Back to Basics: December 2011
By Mark van der Feyst
We have been looking at ventilation in relation to truck-company operations. Going to the roof to conduct vertical ventilation is not always an option as sometimes rooftop obstructions prevent firefighters from accessing the roof.
By Mark van der Feyst
We have been looking at ventilation in relation to truck-company operations. Going to the roof to conduct vertical ventilation is not always an option as sometimes rooftop obstructions prevent firefighters from accessing the roof. Obstructions used to be found mainly on commercial and industrial buildings. Now we see similar and new types of obstructions on homes, as people become more environmentally aware.
Adding solar panels to the roof of residential structures adds to the
dead load on the roof. This, combined with a live energy source,
presents a risk to firefighters performing vertical ventilation.
The weight of these new types of obstructions prevents firefighters from conducting vertical ventilation. As the fire develops and grows, it weakens the roof support members, which can lead to a roof collapse. Incident commanders and front-line officers reading the conditions will recognize the signs of collapse and will prohibit any roof work.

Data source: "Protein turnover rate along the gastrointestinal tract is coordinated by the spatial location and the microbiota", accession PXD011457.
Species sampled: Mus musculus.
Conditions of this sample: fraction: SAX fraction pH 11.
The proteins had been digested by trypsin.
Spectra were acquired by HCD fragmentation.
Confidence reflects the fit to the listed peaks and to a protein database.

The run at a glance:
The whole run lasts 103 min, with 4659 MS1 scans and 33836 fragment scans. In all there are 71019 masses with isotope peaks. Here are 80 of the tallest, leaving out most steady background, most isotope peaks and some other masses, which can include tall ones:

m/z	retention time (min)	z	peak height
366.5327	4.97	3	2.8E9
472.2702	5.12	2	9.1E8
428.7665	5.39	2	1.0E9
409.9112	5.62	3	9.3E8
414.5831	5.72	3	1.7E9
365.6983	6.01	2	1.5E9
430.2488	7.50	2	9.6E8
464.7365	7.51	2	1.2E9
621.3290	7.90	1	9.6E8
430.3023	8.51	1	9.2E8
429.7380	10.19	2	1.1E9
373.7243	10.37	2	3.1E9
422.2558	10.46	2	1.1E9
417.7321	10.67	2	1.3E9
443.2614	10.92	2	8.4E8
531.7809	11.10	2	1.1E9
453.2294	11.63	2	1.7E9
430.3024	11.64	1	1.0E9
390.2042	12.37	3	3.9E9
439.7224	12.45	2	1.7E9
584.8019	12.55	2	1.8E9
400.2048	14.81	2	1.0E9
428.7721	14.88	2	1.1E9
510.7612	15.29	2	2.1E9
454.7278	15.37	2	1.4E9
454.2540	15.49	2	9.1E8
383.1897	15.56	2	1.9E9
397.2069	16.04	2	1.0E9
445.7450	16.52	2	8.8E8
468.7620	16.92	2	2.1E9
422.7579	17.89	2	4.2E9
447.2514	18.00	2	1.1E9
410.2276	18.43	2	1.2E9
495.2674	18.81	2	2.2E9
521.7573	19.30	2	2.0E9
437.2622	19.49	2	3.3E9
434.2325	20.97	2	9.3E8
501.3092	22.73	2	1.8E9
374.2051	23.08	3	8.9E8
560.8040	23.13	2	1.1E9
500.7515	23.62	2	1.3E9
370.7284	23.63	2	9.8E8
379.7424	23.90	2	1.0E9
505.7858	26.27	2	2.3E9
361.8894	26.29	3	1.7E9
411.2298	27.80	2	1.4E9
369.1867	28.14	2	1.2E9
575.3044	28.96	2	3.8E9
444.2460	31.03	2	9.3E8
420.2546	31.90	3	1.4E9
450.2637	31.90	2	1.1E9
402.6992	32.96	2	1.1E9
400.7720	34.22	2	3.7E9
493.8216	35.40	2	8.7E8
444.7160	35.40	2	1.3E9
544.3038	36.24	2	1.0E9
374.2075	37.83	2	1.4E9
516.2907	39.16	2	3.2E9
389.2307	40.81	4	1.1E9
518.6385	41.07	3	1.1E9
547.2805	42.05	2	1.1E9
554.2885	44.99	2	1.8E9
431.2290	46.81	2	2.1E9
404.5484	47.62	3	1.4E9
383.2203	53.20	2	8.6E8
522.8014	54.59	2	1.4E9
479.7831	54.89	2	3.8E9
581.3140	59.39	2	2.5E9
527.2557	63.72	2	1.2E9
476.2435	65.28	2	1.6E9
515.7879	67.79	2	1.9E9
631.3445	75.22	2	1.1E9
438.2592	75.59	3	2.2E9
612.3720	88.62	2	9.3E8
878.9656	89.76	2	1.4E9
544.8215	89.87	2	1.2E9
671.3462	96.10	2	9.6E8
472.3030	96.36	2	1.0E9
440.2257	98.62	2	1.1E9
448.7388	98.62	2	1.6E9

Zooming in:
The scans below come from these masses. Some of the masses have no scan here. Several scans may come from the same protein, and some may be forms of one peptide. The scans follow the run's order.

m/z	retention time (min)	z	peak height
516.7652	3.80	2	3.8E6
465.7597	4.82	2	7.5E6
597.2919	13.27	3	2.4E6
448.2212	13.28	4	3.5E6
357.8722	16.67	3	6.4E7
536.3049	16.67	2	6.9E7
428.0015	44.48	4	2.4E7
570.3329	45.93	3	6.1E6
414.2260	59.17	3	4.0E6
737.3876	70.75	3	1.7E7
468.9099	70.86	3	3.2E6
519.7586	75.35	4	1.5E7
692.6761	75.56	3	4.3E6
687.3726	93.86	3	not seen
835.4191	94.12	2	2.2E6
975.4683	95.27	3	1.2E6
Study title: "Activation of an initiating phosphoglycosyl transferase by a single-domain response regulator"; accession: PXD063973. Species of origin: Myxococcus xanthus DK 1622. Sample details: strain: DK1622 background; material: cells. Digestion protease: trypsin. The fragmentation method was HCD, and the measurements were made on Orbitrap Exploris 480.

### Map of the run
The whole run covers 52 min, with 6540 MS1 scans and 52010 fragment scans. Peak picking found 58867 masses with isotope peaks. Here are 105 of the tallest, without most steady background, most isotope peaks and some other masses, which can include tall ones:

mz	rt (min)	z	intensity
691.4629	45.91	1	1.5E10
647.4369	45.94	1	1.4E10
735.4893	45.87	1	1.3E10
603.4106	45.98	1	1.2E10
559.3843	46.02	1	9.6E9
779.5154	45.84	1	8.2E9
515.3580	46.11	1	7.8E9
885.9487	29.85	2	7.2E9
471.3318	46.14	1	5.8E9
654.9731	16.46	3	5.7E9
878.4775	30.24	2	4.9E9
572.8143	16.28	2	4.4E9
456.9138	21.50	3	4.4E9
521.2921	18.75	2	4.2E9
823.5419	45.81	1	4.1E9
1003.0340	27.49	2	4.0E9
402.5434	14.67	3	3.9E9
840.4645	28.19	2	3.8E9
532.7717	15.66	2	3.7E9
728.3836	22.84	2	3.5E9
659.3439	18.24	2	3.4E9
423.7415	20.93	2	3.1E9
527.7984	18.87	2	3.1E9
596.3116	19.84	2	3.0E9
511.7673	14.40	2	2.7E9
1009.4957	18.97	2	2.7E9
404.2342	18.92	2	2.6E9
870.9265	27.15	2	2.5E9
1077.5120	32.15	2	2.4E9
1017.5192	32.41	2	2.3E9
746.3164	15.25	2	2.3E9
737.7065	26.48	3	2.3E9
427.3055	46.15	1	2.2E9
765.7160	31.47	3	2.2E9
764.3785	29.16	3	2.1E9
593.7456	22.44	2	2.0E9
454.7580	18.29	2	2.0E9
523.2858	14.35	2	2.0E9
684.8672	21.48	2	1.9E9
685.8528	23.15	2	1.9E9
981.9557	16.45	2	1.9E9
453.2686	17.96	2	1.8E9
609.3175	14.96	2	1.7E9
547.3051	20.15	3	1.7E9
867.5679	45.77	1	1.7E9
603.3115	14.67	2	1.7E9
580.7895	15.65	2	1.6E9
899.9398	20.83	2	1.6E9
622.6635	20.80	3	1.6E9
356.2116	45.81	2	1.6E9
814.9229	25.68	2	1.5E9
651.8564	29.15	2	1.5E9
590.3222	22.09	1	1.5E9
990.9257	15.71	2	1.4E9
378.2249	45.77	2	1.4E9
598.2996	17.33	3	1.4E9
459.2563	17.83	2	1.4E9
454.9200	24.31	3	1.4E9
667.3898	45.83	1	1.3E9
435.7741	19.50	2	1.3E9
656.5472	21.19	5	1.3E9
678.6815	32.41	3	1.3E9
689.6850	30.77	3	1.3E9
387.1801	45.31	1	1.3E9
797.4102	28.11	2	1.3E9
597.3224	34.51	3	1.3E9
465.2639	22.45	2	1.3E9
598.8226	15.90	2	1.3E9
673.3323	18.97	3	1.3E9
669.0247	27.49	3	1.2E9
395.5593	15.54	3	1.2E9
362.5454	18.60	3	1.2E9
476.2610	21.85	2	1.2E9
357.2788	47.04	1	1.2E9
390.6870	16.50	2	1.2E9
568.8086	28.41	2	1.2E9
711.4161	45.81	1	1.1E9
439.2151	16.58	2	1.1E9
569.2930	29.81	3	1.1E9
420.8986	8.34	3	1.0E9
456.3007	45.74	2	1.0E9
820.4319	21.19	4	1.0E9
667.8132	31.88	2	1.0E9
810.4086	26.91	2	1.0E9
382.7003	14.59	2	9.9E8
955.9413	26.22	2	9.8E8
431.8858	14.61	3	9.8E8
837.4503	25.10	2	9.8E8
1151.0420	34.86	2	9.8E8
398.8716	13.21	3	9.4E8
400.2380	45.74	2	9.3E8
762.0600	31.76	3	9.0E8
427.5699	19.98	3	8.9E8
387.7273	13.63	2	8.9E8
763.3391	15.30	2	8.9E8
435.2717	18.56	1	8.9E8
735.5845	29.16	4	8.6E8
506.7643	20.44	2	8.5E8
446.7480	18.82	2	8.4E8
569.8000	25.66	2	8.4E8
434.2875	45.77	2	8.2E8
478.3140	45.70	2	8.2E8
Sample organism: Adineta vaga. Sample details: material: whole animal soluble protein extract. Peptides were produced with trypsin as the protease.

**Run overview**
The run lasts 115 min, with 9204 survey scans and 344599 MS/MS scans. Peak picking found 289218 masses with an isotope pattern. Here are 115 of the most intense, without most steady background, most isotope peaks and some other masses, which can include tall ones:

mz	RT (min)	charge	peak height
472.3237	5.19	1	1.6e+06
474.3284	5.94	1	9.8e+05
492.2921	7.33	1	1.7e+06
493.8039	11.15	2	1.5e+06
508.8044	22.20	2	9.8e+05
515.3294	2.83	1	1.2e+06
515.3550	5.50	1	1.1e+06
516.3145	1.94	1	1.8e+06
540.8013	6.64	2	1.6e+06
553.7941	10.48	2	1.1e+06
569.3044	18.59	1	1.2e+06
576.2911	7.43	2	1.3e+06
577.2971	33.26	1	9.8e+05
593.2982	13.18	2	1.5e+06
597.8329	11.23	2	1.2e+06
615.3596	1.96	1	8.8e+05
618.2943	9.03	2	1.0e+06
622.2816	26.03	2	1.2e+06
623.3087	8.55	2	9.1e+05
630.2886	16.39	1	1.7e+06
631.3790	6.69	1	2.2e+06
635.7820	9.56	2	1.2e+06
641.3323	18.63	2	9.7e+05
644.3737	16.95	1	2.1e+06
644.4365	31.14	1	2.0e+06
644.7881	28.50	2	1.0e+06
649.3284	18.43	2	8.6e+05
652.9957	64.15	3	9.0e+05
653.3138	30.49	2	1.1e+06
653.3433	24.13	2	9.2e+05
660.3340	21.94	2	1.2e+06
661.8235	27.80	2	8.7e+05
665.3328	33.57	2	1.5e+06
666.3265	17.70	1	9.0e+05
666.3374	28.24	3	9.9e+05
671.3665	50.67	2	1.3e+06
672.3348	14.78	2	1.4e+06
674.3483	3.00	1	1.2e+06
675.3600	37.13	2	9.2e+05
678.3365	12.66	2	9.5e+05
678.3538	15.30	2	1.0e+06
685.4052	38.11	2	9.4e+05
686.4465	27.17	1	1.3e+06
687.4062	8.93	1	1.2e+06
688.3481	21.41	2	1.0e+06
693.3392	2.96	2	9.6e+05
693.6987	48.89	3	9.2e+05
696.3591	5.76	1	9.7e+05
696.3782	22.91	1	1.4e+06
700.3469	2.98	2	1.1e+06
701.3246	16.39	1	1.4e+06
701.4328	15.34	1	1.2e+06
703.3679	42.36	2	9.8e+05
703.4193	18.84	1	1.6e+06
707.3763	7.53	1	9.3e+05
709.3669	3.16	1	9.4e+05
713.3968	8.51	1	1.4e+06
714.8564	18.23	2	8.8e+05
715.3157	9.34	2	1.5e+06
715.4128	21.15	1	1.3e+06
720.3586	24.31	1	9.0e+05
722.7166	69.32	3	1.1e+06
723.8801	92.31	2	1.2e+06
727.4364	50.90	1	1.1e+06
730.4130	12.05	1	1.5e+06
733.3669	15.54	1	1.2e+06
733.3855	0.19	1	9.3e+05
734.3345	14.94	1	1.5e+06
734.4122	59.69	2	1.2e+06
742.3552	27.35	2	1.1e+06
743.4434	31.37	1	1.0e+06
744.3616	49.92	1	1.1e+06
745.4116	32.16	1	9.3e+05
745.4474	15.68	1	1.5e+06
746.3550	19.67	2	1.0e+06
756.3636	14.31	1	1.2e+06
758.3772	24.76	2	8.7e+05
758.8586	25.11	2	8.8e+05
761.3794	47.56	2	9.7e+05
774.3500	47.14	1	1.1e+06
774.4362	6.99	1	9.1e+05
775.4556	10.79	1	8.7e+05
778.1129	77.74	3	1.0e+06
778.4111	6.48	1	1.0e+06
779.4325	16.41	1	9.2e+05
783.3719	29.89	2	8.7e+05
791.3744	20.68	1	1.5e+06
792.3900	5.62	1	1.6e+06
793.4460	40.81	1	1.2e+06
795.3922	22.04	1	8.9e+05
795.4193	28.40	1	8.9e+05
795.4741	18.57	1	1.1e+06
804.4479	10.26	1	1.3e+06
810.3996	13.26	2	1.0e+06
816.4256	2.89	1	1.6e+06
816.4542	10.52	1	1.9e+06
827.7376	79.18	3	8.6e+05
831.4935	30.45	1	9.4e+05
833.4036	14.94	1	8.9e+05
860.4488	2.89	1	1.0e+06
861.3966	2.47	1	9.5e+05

HVAC systems and water tanks are common obstructions found on the roofs of commercial, industrial and business structures. These obstructions are factored into the construction of the building for structural stability. However, when there is fire present, the structural members will be weakened and the collapse of the roof will be accelerated because of the added weight of HVAC units and water tanks.
Solar panels and rooftop gardens are becoming more popular to produce energy and reduce carbon footprints as people become more environmentally conscious. These types of obstructions are common on the rooftops of industrial, commercial and business buildings, but they are becoming more prevalent on residential roofs too. Government programs that pay customers for energy production into the hydro grid are an incentive for homeowners to install solar-panel systems on their rooftops.